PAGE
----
A Massachusetts hedge fund manager has been arrested and accused of misappropriating millions of dollars from investors and engaging in a Ponzi-like scheme, authorities said.
Yasuna Murakami, who managed Cambridge-based MC2 Capital Management LLC, was arrested in Vermont on Saturday and charged in a criminal complaint with wire fraud, according to papers unsealed in federal court in Boston on Monday.
The U.S. Securities and Exchange Commission filed a related lawsuit against Murakami and Avi Chiat, his partner at MC2, and their firm, accusing them of defrauding investors about the funds' performance after raising $15 million.
- PHOTOS: Filipino devotees nailed to crosses to re-enact crucifixion4 Pictures
- PHOTOS: Memorial spotlights the man behind Nipsey Hussle rap persona14 Pictures
The SEC said that since 2008, Murakami, 44, also stole more than $8 million invested with him, and used an additional $1.3 million to make Ponzi-like payments to earlier investors by misappropriating funds from later ones.
Massachusetts Secretary of the Commonwealth William Galvin brought an administrative action in January against Murakami for operating a Ponzi scheme.
Murakami was arrested in Vermont on Saturday as he crossed back into the United States from Canada, a spokeswoman for Acting U.S. Attorney William Weinreb in Boston said.
Lawyers for Murakami and Chiat did not immediately respond to requests for comment.
According to the criminal complaint, Murakami schemed to defraud investors in a hedge fund he set up in 2011 that allowed U.S. investors to gain exposure to a fund overseen by Toronto-based Donville Kent Asset Management.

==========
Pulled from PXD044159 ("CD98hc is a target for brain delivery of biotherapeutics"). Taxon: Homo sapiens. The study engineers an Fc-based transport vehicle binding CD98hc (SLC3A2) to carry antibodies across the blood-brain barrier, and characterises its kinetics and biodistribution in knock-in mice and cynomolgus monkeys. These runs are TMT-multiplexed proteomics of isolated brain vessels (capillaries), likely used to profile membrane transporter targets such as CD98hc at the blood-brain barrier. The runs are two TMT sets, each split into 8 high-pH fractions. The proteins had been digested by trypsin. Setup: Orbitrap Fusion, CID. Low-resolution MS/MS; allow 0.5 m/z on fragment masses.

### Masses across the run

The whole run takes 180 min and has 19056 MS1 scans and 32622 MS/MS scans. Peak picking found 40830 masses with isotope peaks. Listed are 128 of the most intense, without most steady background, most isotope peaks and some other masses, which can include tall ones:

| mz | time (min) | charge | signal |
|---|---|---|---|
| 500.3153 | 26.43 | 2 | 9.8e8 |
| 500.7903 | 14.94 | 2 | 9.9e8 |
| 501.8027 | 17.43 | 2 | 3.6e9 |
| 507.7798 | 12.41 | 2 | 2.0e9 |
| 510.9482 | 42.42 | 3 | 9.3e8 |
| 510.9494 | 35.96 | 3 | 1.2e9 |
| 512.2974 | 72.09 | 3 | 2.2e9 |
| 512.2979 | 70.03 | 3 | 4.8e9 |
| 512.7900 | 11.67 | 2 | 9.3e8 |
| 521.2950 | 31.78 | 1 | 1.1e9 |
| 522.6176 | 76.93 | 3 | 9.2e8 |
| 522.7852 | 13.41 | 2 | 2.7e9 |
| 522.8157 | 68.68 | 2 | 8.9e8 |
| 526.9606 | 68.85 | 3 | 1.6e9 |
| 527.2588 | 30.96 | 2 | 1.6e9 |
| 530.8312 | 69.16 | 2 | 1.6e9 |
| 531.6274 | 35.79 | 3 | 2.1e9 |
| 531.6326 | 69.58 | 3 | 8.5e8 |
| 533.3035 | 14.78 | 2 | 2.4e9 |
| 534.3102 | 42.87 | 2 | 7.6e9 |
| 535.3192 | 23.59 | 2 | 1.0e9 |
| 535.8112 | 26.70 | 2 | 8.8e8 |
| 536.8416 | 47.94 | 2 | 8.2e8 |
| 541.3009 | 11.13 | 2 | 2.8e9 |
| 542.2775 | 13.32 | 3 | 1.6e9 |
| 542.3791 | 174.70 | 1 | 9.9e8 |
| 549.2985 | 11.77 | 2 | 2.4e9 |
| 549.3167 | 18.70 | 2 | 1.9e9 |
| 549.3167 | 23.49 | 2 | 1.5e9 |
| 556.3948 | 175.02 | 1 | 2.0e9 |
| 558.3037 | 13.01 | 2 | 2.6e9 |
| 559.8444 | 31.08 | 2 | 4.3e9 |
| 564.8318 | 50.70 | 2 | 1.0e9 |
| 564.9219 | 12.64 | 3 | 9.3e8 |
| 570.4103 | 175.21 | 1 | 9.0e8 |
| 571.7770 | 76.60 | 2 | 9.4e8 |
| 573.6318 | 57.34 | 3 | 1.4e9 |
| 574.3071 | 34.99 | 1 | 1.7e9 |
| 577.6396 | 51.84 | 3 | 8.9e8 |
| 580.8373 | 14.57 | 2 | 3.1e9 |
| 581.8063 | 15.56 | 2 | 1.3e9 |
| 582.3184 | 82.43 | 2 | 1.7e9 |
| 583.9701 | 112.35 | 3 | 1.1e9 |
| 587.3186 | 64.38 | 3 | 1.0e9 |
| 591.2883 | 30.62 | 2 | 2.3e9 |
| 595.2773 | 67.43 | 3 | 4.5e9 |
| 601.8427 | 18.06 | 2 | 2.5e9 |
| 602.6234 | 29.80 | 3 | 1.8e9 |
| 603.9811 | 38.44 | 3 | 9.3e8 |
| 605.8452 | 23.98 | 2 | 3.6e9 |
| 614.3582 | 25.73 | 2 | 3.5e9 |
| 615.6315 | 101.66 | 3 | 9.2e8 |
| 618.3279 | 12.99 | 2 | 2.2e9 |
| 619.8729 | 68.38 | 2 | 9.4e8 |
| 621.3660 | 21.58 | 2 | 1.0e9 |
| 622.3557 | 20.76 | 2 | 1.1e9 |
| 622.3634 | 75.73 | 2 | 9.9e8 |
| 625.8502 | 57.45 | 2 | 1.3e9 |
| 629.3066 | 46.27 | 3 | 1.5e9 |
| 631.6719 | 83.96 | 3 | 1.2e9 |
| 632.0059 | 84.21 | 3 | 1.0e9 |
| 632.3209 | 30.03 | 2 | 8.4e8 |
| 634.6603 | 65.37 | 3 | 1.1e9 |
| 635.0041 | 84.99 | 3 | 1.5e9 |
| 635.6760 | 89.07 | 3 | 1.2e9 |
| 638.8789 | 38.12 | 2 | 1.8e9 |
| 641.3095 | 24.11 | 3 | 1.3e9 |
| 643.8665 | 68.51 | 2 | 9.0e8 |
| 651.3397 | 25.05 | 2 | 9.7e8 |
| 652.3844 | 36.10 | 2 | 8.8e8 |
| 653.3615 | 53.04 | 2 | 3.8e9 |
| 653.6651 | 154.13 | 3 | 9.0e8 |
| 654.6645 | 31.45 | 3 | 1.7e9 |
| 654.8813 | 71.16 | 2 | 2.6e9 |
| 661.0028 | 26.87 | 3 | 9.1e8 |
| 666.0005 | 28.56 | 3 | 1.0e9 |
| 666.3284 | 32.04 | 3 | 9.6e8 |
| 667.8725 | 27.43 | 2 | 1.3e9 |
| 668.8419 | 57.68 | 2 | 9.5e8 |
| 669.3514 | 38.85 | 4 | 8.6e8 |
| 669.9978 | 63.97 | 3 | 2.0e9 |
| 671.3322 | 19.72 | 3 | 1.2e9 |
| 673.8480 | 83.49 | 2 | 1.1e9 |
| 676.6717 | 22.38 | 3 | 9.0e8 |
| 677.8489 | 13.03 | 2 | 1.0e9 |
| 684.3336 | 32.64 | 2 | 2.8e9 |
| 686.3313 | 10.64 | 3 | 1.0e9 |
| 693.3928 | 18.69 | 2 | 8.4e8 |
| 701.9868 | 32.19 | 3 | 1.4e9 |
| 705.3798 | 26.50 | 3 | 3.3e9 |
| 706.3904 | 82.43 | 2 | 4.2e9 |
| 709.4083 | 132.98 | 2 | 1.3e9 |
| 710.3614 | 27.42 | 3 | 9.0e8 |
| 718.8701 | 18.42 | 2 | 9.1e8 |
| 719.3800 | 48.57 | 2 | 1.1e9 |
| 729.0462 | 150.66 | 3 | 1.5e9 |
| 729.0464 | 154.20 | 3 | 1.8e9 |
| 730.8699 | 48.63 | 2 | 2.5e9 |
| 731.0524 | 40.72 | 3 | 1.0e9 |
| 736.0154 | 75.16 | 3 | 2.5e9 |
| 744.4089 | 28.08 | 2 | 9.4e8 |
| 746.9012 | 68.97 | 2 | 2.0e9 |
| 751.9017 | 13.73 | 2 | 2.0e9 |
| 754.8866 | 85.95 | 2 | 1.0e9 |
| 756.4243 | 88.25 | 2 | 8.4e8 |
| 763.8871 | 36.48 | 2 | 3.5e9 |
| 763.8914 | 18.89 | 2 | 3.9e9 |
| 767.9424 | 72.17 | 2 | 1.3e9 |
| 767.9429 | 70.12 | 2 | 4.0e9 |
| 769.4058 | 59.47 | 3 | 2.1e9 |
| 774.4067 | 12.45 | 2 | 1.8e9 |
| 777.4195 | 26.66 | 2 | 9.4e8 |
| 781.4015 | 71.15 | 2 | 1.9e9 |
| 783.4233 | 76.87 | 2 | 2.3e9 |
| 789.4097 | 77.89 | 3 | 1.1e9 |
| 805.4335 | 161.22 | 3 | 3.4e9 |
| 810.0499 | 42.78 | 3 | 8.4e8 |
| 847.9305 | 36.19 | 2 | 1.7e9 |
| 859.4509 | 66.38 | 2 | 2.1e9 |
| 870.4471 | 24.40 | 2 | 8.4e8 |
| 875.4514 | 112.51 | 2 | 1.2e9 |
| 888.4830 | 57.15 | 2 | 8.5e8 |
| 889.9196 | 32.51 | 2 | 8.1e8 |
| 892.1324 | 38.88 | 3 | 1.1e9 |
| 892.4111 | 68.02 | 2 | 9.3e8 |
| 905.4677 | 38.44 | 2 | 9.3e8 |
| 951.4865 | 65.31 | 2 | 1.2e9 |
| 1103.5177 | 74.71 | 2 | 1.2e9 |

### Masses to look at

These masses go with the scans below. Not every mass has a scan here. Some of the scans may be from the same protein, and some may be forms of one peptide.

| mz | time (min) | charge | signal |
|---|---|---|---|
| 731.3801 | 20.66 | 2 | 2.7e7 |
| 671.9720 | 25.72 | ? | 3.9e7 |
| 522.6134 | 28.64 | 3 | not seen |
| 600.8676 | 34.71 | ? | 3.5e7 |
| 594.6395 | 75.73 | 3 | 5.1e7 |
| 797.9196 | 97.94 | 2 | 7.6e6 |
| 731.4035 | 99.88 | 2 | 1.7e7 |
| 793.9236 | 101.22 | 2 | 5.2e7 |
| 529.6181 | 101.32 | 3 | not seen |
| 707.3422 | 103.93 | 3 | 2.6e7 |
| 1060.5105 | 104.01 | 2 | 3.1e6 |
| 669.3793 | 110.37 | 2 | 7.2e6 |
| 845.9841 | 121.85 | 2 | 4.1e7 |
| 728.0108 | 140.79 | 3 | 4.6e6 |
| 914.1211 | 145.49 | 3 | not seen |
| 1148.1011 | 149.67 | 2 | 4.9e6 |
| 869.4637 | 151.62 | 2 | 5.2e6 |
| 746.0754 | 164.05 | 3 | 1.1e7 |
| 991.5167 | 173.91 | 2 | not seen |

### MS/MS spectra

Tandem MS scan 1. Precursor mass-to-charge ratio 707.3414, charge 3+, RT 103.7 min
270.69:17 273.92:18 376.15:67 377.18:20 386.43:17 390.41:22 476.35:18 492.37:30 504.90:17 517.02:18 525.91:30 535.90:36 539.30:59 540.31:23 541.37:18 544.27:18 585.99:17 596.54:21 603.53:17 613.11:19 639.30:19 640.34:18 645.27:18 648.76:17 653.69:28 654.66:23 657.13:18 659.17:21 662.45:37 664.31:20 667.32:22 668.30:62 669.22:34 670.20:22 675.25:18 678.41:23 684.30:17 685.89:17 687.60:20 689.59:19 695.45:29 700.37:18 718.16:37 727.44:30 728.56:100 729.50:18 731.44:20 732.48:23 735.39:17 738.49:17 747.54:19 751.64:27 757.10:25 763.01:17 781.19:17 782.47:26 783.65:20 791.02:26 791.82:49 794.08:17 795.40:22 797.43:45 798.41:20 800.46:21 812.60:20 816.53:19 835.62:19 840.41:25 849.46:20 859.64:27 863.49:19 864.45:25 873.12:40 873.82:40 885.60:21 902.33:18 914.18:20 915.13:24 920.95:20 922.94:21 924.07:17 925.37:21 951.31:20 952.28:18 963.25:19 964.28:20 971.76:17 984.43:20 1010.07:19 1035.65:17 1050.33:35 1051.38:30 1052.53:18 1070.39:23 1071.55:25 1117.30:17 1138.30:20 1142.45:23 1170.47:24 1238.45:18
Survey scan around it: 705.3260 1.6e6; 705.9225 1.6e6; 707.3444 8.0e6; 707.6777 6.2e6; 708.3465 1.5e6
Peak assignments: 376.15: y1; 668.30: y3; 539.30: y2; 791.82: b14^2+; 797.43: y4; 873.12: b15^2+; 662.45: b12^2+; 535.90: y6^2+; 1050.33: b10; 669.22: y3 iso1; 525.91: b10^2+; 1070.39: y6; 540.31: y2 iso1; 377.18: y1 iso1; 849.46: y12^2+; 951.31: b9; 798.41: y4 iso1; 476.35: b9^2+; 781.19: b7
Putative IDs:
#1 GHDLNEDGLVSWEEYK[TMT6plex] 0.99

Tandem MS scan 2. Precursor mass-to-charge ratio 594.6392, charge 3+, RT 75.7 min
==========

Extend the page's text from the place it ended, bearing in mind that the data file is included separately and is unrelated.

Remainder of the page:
After soliciting money from investors for MC2 Capital Canadian Opportunities Fund, Murakami misused investments for personal expenses like international travel, student loan payments and high-end department stores, the complaint said.
He also used investor funds to make personal investments in the MC2 Canadian fund and to pay for a black Nissan GT-R sports car, according to the complaint.
Murakami additionally used money in the Canadian fund to make payments to investors in two other MC2 hedge funds, from which he had earlier misappropriated money, according the complaint and the SEC.
Chiat meanwhile misled investors about facts that suggested Murakami was misappropriating their money or that he had used the Canadian fund's money to make Ponzi-like payments to investors in the two other hedge funds, the SEC said.
In total, more than 50 investors were defrauded, the SEC said.
The cases in the U.S. District Court, District of Massachusetts, are U.S. v. Murakami, No. 17-mj-06119, and Securities and Exchange Commission v. Murakami, et al, No. 17-cv-10928.